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Film Review

By Frederic and Mary Ann Brussat


Gospel According to Vic
Directed by Charles Gormley
20th Century Fox Home Entertainment 05/87 DVD/VHS Feature Film
PG -13

How do individuals respond to miracles in this modern age? That interesting subject is explored in the inventive touching, and parabolic Scottish film Gospel According to Vic. Tom Conti plays Vic, a teacher at the Blessed Edith Semple School in Glasgow. While his coworkers are busy trying to authenticate two more miracles that will qualify the school's deceased namesake as a saint, he is diligently working wonders with slow learners.

After he miraculously survives a 40-foot fall from a building, Vic's life is turned inside out. The press treats him like a celebrity and attribute the amazing progress of several kids in his class to holy intervention. At one point, even Vic begins to wonder if God has chosen him for special things.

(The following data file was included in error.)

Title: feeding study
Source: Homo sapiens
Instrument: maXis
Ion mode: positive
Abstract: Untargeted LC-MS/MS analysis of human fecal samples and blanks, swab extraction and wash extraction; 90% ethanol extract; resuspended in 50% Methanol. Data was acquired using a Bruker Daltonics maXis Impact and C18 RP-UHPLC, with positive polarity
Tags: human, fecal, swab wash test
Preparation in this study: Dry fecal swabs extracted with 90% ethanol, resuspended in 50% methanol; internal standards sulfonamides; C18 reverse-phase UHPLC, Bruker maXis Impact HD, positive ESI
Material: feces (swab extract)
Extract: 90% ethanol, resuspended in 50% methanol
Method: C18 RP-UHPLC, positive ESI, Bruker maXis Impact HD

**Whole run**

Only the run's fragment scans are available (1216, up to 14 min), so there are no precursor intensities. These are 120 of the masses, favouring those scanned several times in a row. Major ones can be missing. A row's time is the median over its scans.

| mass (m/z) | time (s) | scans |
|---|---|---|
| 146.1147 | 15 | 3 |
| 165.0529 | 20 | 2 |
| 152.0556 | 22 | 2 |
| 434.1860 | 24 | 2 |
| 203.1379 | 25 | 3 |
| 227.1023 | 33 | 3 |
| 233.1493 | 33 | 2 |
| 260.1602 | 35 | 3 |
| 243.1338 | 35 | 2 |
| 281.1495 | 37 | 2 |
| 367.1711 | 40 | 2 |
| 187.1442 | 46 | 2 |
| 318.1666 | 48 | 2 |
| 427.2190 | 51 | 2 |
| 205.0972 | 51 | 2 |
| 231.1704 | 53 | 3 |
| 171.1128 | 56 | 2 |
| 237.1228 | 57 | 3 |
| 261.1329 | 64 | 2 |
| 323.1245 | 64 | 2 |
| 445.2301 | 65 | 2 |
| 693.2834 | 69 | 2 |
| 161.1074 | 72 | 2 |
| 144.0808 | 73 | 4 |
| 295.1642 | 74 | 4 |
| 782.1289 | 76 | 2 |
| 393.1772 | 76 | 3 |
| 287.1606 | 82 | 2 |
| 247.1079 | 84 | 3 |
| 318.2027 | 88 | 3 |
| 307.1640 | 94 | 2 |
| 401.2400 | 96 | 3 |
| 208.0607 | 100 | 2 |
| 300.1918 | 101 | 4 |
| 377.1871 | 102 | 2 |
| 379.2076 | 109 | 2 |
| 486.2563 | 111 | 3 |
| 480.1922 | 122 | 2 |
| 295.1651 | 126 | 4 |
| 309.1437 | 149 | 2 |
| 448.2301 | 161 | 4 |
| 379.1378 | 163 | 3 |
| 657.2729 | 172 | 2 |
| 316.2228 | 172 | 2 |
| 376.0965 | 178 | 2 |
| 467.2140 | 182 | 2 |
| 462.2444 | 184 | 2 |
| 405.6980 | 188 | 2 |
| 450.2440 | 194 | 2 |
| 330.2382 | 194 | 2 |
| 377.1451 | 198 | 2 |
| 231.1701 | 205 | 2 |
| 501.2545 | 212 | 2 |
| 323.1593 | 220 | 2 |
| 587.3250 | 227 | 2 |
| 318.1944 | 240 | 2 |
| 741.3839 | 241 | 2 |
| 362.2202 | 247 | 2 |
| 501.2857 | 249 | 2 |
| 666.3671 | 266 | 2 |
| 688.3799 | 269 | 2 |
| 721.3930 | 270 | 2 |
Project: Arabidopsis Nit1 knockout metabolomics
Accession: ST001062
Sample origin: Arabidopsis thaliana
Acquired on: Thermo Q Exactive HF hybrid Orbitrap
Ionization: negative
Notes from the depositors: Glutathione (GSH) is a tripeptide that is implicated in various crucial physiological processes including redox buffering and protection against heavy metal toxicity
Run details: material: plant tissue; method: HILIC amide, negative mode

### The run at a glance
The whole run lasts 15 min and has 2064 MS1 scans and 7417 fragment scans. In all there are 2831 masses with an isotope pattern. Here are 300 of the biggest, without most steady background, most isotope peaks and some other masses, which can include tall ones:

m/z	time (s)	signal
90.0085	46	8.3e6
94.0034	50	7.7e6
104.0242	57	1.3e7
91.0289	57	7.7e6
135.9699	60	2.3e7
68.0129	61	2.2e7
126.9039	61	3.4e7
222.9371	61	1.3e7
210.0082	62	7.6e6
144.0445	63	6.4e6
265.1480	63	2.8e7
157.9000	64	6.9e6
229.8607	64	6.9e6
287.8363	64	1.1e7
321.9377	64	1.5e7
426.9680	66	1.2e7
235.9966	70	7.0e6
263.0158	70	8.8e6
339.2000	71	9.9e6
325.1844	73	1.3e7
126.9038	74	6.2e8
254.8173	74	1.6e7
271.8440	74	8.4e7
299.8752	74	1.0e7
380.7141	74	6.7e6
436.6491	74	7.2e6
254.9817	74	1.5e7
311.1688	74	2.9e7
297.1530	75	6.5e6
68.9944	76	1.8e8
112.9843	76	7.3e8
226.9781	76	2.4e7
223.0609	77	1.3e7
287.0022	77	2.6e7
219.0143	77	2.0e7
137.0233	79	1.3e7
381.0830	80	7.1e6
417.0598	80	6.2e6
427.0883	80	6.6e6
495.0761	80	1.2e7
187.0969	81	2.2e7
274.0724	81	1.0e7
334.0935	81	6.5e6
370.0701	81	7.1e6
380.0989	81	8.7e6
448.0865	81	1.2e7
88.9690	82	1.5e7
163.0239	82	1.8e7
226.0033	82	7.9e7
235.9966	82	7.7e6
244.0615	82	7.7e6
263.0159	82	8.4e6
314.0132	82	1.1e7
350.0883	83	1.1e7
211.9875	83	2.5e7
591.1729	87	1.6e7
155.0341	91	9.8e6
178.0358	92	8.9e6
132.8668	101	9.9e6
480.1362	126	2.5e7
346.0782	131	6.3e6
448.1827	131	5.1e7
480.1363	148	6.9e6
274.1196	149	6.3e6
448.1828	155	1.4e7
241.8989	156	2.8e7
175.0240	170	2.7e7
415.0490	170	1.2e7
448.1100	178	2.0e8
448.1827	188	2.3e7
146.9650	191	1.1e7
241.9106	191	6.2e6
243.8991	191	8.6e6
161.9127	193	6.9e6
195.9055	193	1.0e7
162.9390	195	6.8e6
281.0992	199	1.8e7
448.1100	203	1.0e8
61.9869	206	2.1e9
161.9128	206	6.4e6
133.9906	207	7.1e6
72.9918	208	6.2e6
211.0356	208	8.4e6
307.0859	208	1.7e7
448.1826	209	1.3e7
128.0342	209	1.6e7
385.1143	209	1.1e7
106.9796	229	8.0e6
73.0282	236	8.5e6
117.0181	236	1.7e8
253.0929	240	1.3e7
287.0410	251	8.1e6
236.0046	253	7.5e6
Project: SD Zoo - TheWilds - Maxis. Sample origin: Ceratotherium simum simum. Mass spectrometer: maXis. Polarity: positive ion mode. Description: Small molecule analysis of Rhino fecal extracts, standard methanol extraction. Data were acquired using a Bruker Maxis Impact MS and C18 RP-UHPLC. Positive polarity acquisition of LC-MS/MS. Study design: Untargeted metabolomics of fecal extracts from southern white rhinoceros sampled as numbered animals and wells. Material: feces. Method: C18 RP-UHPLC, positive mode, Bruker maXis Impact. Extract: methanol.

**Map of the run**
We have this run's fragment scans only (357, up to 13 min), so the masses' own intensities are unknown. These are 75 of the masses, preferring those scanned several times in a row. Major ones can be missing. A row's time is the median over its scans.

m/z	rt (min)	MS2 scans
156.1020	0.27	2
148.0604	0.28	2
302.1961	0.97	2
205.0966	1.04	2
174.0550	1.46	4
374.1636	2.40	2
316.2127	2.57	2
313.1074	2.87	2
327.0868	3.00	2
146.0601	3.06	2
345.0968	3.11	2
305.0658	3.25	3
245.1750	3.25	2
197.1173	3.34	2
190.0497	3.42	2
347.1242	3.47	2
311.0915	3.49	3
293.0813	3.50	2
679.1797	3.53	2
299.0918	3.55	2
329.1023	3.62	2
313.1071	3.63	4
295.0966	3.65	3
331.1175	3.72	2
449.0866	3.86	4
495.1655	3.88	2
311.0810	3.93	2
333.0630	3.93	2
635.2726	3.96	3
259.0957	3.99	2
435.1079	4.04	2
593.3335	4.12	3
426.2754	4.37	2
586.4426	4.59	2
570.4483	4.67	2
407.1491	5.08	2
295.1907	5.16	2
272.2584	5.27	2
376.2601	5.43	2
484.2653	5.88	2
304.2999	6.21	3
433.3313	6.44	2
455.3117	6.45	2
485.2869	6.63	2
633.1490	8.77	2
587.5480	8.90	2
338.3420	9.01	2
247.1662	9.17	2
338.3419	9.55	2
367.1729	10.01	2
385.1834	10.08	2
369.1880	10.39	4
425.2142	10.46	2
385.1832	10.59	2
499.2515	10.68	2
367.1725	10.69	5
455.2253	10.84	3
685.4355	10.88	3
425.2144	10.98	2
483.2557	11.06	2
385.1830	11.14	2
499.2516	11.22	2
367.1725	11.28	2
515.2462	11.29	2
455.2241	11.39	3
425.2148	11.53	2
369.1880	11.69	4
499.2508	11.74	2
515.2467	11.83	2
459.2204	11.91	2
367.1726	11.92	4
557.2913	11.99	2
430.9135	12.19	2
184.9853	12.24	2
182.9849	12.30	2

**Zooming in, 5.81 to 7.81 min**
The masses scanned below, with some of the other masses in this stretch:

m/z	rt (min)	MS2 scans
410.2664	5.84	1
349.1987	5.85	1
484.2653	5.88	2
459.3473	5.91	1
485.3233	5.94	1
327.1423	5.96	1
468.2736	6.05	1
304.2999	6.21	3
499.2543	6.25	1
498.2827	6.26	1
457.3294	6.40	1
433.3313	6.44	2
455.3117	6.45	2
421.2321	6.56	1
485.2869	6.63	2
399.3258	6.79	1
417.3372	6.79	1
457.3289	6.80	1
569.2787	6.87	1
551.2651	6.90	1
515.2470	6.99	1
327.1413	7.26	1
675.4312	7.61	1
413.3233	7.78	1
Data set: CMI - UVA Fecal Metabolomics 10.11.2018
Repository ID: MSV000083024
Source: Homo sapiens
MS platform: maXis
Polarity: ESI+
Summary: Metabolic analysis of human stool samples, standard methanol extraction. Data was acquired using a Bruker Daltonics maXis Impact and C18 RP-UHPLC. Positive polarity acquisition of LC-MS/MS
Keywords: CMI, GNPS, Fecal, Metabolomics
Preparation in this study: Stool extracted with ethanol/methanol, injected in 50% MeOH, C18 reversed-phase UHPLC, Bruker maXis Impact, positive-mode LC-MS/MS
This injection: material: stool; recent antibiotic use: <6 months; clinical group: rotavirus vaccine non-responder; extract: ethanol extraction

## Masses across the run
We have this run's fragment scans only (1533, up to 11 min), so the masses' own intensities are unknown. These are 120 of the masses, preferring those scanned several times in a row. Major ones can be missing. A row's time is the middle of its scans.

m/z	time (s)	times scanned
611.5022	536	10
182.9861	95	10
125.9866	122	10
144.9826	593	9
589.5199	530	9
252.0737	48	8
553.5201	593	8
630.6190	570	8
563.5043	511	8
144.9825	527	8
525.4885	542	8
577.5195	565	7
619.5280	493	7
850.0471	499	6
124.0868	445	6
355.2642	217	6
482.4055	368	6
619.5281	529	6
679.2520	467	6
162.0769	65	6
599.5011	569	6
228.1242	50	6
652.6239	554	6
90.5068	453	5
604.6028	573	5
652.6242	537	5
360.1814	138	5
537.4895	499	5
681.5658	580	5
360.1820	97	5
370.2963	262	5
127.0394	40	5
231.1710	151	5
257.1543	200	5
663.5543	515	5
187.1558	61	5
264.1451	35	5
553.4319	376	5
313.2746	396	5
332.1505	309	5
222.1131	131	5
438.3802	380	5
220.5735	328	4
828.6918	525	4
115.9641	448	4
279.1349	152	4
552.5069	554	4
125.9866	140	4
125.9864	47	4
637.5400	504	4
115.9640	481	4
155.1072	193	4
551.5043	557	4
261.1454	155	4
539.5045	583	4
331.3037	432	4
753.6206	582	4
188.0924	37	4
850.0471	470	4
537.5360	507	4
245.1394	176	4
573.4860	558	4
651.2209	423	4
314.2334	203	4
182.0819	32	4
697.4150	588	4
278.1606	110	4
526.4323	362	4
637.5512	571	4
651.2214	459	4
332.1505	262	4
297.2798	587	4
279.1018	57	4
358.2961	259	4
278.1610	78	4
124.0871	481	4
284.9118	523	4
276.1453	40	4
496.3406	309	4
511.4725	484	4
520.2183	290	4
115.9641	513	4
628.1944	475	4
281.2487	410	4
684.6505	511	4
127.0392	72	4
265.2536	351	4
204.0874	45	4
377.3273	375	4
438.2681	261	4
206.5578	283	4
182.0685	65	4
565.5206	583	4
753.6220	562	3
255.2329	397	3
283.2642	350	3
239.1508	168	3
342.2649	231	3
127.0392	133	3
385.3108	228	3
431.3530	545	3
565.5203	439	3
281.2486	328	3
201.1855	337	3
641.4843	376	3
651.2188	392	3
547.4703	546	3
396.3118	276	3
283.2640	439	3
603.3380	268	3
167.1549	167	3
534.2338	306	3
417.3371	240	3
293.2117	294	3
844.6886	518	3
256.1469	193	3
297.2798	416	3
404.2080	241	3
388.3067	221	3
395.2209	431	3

Writer/director Charles Gormley, a long-time associate of acclaimed filmmaker Bill Forsyth, demonstrates an uncanny appreciation for the idiosyncrasies of his characters. He draws out top-drawer performances from Tom Conti and from Helen Mirren as Ruth, the school's music teacher whose down-to-earth realism is just what Vic needs to keep him from taking himself too seriously. Gospel According to Vic ends enchantingly with two moments of grace — one involving the love embrace of Vic and Ruth and one involving a boy who has a surprise encounter with the best-known member of the Royal Family.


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Reviews and database copyright 1970 2012
by Frederic and Mary Ann Brussat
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